He is currently Clinical Data Coordinator of the European Committee for Antimicrobial Susceptibility Testing (EUCAST) and member of the Spanish Antimicrobial Committee (COESANT). He has been Chairman of EUCAST (2012-2016), President of Spanish Society of Infectious Diseases and Clinical Microbiology (SEIMC, 2016-2017), Founder President of the Study Group of Mechanisms of Action and Resistance of Antimicrobials (GEMARA) from SEIMC (2000-2005), associated editor of Clinical Microbiology and Infection journal and member of the editorial board of Journal Clinical Microbiology. He is coeditor of the Clinical Microbiology Procedures of the SEIMC (www.seimc.org).
Tom Harrison is Professor of Infectious Diseases and Medicine, Lead for the Centre for Global Health, and Deputy Director of the Institute for Infection and Immunity, at St Georges University of London, Infectious Diseases Consultant at St Georges Hospital, London, and Professor in Medical Mycology at the MRC Centre for Medical Mycology, University of Exeter. He trained in Infectious Diseases in London and Boston, USA, and lead a clinical and laboratory research programme on the prevention and treatment of cryptococcal meningitis with colleagues from the UK and across sites in Sub-Saharan Africa, which includes the development and delivery of phase II and major phase III trials. He is also involved in phase II and III clinical trials on the chemotherapy of tuberculosis, with the aim of reducing the duration and simplifying therapy. He has served on the WHO, Infectious Diseases Society of America, and Southern African HIV Clinicians Society’s cryptococcal guidelines committees, on the MRC (UK) Infection and Immunity Board, and is a member of the WHO Expert Group on Fungal Pathogens.
Prof.dr. Ana Maria de Roda Husman has been the Head of the dept. Environment at the Laboratory for Zoonoses and Environmental Microbiology (NL CIDC) since 2009 overseeing research and policy advise on public health risks associated with exposure to pathogens in soil, water and air. She holds Chair in Global changes and Environmental infectious diseases at UU IRAS. As Director of the WHO Collaborating Centre for Risk Assessment of Pathogens in Water and Food ao with WHO and UNC she has organised and chaired the workshop on ‘Developing a Research Agenda for Water, Sanitation and Hygiene (WASH) and Antimicrobial resistance (AMR)’ at the 18th IWA International symposium on Health related Water Microbiology in September 2015 which has led to a peer reviewed article as one of the WHO GAP actions on Combating AMR and WaSH. She presented the Key note regarding The global perspective on AMR and the role of the environment at the Uppsala Health Summit June 2015 A world without antibiotics. She has contributed to the book on AMR control 2016 with a publication on Risk assessment and risk management of AMR in the environment presented at the World Health Assembly of May 2016 and at the Beijing G20. Risk assessment has been one of her focus areas for almost 20 years which has led to numerous publications and key notes.
Ramanan Laxminarayan is founder and director of the Center for Disease Dynamics, Economics & Policy (CDDEP) in Washington, D.C., and a senior research scholar at Princeton University. He is an affiliate professor at the University of Washington and a visiting professor at the University of Strathclyde in Scotland and at the University of Kwazulu Natal in South Africa. Laxminarayan is founder of HealthCubed, which works to improve access to healthcare and diagnostics worldwide. Since 1995, Ramanan Laxminarayan has worked to improve the understanding of antibiotic resistance as a problem of managing a shared global resource. His work encompasses extensive peer-reviewed research, public outreach, and direct engagement in eleven countries in Asia and Africa through the Global Antibiotic Resistance Partnership. Through his prolific research, active public outreach (including a widely viewed TED talk) and sustained policy engagement, he has played a central role in bringing the issue of drug resistance to the attention of leaders and policymakers worldwide and to the United Nations General Assembly in September 2016. He has served on the U.S. President’s Council of Advisors on Science and Technology’s antimicrobial resistance working group and is currently a voting member of the U.S. Presidential Advisory Council on Combating Antimicrobial Resistance. He is a series editor of the Disease Control Priorities for Developing Countries, 3rd edition.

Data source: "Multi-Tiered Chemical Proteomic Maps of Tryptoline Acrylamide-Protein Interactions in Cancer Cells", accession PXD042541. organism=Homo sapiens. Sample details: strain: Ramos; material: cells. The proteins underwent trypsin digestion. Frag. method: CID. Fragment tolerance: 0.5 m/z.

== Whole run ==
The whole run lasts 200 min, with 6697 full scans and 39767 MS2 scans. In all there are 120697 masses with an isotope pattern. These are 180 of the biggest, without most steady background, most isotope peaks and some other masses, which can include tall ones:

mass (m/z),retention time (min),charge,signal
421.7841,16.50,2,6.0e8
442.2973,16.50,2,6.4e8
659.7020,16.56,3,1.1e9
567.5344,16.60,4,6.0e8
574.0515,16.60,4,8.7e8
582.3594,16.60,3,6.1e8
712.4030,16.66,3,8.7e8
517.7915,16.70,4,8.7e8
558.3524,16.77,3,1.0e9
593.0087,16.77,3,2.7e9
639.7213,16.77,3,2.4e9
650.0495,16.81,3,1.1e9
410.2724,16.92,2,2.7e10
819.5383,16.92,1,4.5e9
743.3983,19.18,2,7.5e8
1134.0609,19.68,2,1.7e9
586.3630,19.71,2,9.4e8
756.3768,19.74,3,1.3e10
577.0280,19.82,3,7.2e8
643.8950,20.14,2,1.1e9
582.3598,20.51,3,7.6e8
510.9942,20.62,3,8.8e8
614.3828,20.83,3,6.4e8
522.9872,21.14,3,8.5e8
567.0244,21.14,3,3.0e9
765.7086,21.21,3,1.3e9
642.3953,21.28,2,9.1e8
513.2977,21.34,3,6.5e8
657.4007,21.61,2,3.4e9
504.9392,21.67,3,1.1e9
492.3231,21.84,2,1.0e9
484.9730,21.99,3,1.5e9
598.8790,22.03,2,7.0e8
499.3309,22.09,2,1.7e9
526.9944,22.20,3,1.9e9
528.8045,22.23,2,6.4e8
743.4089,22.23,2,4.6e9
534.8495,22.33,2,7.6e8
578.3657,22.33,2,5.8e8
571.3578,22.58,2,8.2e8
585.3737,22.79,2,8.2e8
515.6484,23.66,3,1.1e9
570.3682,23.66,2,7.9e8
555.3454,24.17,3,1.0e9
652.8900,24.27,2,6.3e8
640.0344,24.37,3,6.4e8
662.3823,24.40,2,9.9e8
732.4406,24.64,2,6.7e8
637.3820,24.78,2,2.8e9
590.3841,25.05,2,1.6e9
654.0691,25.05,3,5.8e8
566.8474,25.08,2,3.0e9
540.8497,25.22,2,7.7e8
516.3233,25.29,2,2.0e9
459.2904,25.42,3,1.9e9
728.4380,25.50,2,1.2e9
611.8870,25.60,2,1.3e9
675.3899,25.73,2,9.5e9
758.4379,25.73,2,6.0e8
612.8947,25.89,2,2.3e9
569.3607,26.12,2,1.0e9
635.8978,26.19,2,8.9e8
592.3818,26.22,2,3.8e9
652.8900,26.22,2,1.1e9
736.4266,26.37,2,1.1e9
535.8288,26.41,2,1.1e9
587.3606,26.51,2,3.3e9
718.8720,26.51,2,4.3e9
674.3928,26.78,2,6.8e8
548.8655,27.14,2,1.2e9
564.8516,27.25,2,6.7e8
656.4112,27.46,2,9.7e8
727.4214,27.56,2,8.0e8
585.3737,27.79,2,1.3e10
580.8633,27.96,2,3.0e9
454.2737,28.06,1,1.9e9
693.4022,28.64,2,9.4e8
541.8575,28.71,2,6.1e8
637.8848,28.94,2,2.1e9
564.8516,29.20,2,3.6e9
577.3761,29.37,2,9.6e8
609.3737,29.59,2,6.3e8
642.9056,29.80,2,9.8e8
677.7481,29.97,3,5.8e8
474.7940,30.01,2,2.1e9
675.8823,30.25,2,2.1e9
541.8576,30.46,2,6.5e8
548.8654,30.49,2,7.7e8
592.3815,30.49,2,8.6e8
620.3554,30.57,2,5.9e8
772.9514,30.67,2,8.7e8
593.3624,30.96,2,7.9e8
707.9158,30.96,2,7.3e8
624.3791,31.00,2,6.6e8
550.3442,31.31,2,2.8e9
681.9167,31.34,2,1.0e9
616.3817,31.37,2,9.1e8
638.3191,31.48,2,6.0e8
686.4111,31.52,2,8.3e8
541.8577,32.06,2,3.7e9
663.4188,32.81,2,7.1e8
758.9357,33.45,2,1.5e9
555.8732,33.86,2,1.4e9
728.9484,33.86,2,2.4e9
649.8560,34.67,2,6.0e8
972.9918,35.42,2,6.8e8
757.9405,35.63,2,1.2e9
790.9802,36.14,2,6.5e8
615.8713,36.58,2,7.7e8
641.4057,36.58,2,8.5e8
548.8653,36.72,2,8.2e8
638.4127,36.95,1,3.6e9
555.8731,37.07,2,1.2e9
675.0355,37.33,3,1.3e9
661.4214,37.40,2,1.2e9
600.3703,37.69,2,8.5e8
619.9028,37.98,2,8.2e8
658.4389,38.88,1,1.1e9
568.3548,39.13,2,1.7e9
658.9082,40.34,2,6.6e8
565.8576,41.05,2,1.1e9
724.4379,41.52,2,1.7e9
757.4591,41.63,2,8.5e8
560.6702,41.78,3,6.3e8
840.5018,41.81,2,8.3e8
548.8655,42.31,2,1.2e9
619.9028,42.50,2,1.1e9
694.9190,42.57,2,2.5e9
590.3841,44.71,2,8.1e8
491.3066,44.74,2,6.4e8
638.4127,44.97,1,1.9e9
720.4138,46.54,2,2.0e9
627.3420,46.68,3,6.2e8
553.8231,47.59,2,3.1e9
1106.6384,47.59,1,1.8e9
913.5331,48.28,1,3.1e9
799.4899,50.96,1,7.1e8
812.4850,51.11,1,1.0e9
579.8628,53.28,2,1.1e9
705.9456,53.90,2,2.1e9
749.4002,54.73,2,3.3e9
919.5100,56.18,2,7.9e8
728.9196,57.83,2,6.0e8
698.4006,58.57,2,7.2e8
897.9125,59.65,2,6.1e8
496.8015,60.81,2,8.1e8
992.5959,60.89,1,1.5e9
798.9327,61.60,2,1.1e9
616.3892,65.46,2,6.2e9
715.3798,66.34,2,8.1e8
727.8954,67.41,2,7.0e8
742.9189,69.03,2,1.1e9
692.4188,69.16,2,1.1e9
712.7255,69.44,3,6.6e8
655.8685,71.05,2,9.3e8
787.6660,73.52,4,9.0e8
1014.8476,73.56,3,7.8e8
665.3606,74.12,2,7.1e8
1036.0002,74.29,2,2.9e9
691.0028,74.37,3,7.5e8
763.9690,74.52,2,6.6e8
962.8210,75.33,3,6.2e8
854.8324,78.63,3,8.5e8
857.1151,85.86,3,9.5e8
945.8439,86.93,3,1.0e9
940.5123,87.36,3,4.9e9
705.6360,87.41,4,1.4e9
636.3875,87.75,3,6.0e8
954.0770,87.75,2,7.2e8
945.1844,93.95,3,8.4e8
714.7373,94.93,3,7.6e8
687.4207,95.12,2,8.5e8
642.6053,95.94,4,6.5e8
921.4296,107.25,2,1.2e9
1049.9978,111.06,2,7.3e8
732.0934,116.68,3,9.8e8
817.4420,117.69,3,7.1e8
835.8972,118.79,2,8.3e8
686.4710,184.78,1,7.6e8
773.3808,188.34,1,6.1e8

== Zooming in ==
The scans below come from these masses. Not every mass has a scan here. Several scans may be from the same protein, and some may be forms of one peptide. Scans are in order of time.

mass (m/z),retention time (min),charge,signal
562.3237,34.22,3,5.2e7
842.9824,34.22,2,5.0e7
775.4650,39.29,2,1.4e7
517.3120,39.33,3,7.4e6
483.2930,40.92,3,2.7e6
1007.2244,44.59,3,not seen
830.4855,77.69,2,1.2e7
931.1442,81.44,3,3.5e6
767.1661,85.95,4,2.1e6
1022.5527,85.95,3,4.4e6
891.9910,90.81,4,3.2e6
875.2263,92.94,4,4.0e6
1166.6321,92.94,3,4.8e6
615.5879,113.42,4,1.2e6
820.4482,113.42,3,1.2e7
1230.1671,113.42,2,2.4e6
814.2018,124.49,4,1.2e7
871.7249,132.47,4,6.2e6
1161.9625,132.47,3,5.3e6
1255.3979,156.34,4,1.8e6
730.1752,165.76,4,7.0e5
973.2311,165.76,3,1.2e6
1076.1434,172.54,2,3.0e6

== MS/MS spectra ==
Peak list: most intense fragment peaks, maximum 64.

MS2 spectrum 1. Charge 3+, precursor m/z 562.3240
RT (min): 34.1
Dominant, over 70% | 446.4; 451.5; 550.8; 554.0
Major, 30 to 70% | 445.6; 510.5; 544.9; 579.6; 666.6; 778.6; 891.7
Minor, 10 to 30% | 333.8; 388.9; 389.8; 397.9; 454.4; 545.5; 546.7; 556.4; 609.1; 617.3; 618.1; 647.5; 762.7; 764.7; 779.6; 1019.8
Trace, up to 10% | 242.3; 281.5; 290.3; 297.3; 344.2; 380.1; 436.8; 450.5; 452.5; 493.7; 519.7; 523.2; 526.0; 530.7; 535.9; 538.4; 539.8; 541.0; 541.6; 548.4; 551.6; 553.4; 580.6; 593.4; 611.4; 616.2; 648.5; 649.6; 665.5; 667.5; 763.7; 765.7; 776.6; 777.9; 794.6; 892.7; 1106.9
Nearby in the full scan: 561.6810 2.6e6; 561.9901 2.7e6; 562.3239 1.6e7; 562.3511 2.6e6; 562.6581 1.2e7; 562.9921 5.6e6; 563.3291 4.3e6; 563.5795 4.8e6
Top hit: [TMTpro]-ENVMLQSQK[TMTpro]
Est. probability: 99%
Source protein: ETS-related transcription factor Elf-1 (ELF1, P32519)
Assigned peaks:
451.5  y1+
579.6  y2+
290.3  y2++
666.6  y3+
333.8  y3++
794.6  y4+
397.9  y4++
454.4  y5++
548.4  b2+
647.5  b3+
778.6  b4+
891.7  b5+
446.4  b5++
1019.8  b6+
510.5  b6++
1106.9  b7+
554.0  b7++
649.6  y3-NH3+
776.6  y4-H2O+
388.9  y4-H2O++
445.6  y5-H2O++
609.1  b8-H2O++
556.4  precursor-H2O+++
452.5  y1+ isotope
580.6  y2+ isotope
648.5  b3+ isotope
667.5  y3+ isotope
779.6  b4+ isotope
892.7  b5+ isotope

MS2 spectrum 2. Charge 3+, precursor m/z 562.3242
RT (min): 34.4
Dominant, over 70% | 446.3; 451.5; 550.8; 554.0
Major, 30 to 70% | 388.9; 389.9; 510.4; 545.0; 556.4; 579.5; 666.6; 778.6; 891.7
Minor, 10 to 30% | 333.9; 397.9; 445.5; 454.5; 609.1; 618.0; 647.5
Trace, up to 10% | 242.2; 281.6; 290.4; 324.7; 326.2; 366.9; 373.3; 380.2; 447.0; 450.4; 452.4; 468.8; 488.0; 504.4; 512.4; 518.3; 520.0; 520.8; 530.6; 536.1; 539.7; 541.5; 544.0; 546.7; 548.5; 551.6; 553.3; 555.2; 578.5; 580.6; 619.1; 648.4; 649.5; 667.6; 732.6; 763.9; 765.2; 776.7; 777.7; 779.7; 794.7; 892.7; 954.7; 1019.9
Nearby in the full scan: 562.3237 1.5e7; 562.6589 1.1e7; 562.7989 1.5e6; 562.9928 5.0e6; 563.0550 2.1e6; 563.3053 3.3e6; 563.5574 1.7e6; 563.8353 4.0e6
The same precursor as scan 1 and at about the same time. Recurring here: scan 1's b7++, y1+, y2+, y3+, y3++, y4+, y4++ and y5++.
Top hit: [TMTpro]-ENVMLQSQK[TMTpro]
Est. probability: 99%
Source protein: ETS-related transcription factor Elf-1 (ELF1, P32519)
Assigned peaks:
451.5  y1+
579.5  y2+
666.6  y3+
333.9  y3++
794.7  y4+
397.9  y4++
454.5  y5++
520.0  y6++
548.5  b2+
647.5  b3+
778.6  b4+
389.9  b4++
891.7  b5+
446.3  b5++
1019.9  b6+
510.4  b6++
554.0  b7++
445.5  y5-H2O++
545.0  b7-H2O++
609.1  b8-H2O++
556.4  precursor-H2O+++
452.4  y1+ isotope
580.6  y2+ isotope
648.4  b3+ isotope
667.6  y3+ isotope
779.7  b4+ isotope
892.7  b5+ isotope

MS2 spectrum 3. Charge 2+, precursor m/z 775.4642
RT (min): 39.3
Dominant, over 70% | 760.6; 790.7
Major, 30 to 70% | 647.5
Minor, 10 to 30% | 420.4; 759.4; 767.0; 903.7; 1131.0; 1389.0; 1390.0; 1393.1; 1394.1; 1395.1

Marc Lemonnier is the CEO and co-founder of Antabio, a leading European company in antibiotic development, and a member of the Board of the European Alliance of Biopharmaceutical companies combating Anti-Microbial resistance (BEAM Alliance). A molecular microbiologist by training, Marc is the author of numerous peer-reviewed articles in the field of pathogenic bacterial infections and their biology. Prior to founding Antabio, Marc held different research positions at various institutions globally such as CNRS and Inserm (France), CSIC (Spain) and Emory University (USA). Under Marc’s leadership, Antabio has attracted double-digit million funding and received numerous awards including a CARB-X award (2017), the BIOVISION Investment Conference Award (2016), the “Concours Mondial de l’Innovation” Worldwide Innovation Challenge (2014), and two Seeding Drug Discovery Awards from the Wellcome Trust (2013 and 2015).
Professor Katherine Payne was awarded a personal chair in health economics at The University of Manchester in August 2010. Katherine is also a registered pharmacist and was awarded the status of Fellow of the Royal Pharmaceutical Society in 2016. She is now based within the Manchester Centre for Health Economics at The University of Manchester. She holds honorary positions with: the School of Pharmacy, University of Nottingham; PHG Foundation, Cambridge; Central Manchester University Hospitals NHS Foundation Trust; and Nowgen, Manchester. Katherine has an interest in the economics of genomic technologies and services and the application to precision medicine. Katherine has an interest in the use of economic evidence to inform decision-making in practice and was a member of a NICE Technology Appraisal Committee between October 2003 and 2012. Katherine has been a member of national funding review panels for projects on the economics of personalised medicine for Canada, UK, The Netherlands, France and Luxembourg. Katherine also has an established interest in communicating the methods and application of economic evaluation to healthcare professionals, including pharmacists, and members of the public.